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Hoffmann, R. A wiki for the life sciences where authorship matters. Nature Genetics (2008)

Resveratrol is a potent inducer of apoptosis in human melanoma cells.

Resveratrol is a plant polyphenol found in grapes and red wine. It has been found to have beneficial effects on the cardiovascular system. Resveratrol also inhibits the growth of various tumor cell lines in vitro and inhibits carcinogenesis in vivo. In this study we examined the effect of resveratrol on growth of two human melanoma cell lines. We found that this plant polyphenol inhibited growth and induced apoptosis in both cell lines, with the amelanotic cell line A375 being more sensitive. The potential involvement of different MAP kinases in the action of resveratrol was also examined. Although resveratrol did not alter the phosphorylation of p38 or JNK MAP kinases in either cell line, it induced phosphorylation of ERK1/2 in A375, but not in SK-mel28 cells. These results suggest that in vivo studies of the effect of resveratrol on melanoma are warranted and that this plant polyphenol might have effectiveness as either a therapeutic or chemopreventive agent against melanoma.[1]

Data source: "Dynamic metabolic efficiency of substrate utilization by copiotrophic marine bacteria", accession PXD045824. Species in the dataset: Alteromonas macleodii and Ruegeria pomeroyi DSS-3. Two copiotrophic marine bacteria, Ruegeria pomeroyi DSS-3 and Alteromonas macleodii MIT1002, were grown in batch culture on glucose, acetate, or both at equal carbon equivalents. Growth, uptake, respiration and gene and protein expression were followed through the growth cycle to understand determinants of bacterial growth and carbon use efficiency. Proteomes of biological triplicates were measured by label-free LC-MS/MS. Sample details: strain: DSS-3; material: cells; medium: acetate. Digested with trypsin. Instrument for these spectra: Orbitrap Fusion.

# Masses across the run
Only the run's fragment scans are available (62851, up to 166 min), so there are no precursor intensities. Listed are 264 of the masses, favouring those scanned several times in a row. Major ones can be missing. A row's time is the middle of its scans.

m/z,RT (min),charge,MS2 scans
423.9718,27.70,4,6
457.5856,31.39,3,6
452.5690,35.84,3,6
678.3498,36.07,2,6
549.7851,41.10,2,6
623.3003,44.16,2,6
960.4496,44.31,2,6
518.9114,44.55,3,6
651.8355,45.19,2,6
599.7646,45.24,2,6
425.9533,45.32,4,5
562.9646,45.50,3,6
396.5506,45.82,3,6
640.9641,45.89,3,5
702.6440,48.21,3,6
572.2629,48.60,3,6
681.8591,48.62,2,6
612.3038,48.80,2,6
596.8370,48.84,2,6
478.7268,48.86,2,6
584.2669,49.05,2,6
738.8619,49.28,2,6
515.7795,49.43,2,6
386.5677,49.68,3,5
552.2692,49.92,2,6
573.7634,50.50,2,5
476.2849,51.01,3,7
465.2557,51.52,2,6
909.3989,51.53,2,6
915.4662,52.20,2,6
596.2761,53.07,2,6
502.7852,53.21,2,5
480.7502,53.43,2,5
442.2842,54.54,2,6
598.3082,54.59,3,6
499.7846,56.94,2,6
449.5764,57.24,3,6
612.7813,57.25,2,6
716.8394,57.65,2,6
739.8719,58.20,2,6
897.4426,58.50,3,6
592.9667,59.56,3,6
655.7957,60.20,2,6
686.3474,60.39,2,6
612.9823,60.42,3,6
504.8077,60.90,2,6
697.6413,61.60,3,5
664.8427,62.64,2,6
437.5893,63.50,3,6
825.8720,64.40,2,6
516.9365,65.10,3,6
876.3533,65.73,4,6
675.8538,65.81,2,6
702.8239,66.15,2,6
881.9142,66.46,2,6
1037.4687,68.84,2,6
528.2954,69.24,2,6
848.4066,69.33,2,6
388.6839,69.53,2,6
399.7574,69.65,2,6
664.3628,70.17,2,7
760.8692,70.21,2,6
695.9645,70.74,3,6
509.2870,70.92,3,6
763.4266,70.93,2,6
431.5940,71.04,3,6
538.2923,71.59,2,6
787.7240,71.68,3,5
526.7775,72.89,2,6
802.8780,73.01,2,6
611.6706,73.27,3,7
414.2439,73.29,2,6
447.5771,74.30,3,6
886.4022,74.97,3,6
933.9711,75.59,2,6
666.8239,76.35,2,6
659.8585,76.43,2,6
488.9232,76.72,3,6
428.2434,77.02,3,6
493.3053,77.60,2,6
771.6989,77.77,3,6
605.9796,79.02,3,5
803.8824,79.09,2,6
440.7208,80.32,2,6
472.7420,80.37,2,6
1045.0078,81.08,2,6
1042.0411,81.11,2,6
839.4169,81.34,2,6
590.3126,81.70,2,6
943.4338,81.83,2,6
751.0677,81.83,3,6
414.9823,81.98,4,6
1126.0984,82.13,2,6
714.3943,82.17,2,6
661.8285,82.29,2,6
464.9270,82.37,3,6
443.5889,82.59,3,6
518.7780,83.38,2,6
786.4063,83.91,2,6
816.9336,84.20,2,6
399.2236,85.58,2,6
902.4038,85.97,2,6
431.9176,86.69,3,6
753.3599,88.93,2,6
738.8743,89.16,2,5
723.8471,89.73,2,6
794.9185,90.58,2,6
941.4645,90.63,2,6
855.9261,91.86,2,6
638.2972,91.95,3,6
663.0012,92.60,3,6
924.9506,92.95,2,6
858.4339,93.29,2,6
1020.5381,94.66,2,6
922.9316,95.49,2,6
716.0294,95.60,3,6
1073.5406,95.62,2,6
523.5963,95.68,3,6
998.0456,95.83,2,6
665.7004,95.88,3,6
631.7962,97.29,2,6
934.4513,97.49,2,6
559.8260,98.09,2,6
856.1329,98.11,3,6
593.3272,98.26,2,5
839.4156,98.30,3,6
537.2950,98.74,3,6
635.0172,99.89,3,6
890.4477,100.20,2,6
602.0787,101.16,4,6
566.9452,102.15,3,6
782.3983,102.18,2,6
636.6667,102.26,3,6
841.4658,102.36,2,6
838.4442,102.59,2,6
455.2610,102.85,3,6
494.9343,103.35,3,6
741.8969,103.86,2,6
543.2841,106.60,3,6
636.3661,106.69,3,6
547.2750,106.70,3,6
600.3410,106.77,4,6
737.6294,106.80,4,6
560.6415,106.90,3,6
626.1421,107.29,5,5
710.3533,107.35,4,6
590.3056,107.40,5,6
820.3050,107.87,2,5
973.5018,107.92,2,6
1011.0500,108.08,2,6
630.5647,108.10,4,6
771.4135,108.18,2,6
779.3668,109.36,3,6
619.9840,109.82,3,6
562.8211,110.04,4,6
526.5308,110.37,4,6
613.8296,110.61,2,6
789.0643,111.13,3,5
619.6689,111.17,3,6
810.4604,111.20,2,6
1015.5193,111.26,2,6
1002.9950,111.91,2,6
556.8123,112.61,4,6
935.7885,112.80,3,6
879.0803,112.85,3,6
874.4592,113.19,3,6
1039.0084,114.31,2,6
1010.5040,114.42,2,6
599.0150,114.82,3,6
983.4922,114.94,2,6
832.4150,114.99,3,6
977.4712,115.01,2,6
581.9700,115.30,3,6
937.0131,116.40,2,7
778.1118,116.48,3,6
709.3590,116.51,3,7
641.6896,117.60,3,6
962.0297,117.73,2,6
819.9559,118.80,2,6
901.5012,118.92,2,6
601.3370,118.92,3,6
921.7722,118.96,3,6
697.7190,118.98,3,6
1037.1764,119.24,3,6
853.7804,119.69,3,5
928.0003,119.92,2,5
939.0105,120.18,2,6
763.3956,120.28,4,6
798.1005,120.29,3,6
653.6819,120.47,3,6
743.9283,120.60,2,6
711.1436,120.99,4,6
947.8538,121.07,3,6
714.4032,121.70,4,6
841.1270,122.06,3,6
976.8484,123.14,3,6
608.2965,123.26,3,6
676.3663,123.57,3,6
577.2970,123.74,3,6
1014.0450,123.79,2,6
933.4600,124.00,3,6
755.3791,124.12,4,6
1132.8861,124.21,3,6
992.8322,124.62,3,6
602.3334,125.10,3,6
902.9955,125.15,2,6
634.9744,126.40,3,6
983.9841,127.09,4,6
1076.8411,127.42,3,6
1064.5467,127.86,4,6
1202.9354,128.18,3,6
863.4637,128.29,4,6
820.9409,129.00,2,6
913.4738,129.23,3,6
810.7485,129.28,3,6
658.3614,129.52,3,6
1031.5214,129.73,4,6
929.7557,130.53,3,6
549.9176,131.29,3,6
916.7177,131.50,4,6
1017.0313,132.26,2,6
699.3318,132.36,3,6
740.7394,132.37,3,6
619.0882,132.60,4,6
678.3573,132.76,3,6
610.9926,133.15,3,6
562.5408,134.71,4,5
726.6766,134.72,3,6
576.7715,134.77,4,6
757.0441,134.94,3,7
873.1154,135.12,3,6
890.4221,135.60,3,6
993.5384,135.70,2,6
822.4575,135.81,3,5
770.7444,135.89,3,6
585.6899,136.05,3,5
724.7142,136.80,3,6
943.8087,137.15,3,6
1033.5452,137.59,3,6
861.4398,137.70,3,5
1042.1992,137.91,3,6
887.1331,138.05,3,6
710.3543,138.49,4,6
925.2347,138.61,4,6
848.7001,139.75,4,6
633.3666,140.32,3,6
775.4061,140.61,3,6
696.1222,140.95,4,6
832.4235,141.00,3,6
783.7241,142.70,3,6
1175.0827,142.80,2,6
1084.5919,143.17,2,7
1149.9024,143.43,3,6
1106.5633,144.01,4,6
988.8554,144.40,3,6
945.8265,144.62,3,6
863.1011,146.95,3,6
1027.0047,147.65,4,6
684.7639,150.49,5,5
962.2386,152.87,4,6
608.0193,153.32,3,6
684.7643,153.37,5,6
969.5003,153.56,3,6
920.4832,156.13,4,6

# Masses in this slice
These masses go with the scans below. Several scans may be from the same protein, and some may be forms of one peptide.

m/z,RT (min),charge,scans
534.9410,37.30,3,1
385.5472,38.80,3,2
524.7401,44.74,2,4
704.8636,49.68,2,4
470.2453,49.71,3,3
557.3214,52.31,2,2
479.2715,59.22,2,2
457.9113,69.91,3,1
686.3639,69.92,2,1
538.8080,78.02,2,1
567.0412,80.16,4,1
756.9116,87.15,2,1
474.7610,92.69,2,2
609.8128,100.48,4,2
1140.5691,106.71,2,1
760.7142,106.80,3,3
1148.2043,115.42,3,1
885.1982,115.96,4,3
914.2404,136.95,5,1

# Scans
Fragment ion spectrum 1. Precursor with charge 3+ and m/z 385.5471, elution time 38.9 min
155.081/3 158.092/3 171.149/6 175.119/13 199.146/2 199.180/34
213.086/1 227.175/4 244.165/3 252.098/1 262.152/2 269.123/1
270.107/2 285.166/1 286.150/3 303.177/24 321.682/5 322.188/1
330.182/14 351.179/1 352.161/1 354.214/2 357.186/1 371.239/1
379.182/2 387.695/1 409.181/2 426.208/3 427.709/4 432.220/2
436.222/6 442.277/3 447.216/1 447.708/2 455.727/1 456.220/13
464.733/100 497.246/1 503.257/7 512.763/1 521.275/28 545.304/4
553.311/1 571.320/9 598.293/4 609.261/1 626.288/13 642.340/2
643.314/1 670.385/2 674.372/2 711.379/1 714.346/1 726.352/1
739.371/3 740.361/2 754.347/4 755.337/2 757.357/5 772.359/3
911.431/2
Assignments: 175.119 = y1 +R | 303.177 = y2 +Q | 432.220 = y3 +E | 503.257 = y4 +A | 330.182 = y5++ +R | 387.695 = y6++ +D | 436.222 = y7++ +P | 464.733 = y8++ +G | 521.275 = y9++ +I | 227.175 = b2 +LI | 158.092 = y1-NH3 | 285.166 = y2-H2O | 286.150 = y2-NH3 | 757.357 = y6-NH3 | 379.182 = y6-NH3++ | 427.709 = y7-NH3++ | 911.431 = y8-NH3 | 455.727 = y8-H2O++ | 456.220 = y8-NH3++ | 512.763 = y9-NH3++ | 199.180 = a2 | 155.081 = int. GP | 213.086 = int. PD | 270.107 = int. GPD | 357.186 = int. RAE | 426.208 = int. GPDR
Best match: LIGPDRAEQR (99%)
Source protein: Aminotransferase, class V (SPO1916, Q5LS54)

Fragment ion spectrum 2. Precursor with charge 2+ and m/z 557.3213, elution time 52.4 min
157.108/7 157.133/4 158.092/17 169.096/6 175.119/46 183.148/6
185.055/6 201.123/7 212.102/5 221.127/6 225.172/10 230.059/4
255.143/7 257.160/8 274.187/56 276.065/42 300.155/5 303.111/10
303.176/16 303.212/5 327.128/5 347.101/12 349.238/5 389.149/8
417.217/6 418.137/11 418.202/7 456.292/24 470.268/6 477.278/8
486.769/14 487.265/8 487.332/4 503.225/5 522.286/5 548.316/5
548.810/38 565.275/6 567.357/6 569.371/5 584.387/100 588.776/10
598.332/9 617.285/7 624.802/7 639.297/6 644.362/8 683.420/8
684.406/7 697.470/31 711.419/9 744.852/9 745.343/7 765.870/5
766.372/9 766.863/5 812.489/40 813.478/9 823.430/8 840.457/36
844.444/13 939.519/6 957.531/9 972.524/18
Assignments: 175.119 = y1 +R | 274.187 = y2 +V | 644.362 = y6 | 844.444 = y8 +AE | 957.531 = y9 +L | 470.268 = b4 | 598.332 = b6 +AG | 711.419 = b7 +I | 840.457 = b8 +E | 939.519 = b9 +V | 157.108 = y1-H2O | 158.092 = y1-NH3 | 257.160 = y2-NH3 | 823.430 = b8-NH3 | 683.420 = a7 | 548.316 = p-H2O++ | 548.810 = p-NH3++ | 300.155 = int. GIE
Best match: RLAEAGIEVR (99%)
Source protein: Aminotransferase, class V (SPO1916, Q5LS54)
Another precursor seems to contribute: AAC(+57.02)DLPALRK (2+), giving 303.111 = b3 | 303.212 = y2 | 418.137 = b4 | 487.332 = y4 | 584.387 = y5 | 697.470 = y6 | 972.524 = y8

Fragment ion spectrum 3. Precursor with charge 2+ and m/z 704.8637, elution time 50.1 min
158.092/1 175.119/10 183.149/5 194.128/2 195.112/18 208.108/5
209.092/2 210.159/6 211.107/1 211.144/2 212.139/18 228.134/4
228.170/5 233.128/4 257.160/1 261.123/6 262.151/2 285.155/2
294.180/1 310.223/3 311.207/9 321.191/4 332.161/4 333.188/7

1. Resveratrol is a potent inducer of apoptosis in human melanoma cells. Niles, R.M., McFarland, M., Weimer, M.B., Redkar, A., Fu, Y.M., Meadows, G.G. Cancer Lett. (2003) [Pubmed]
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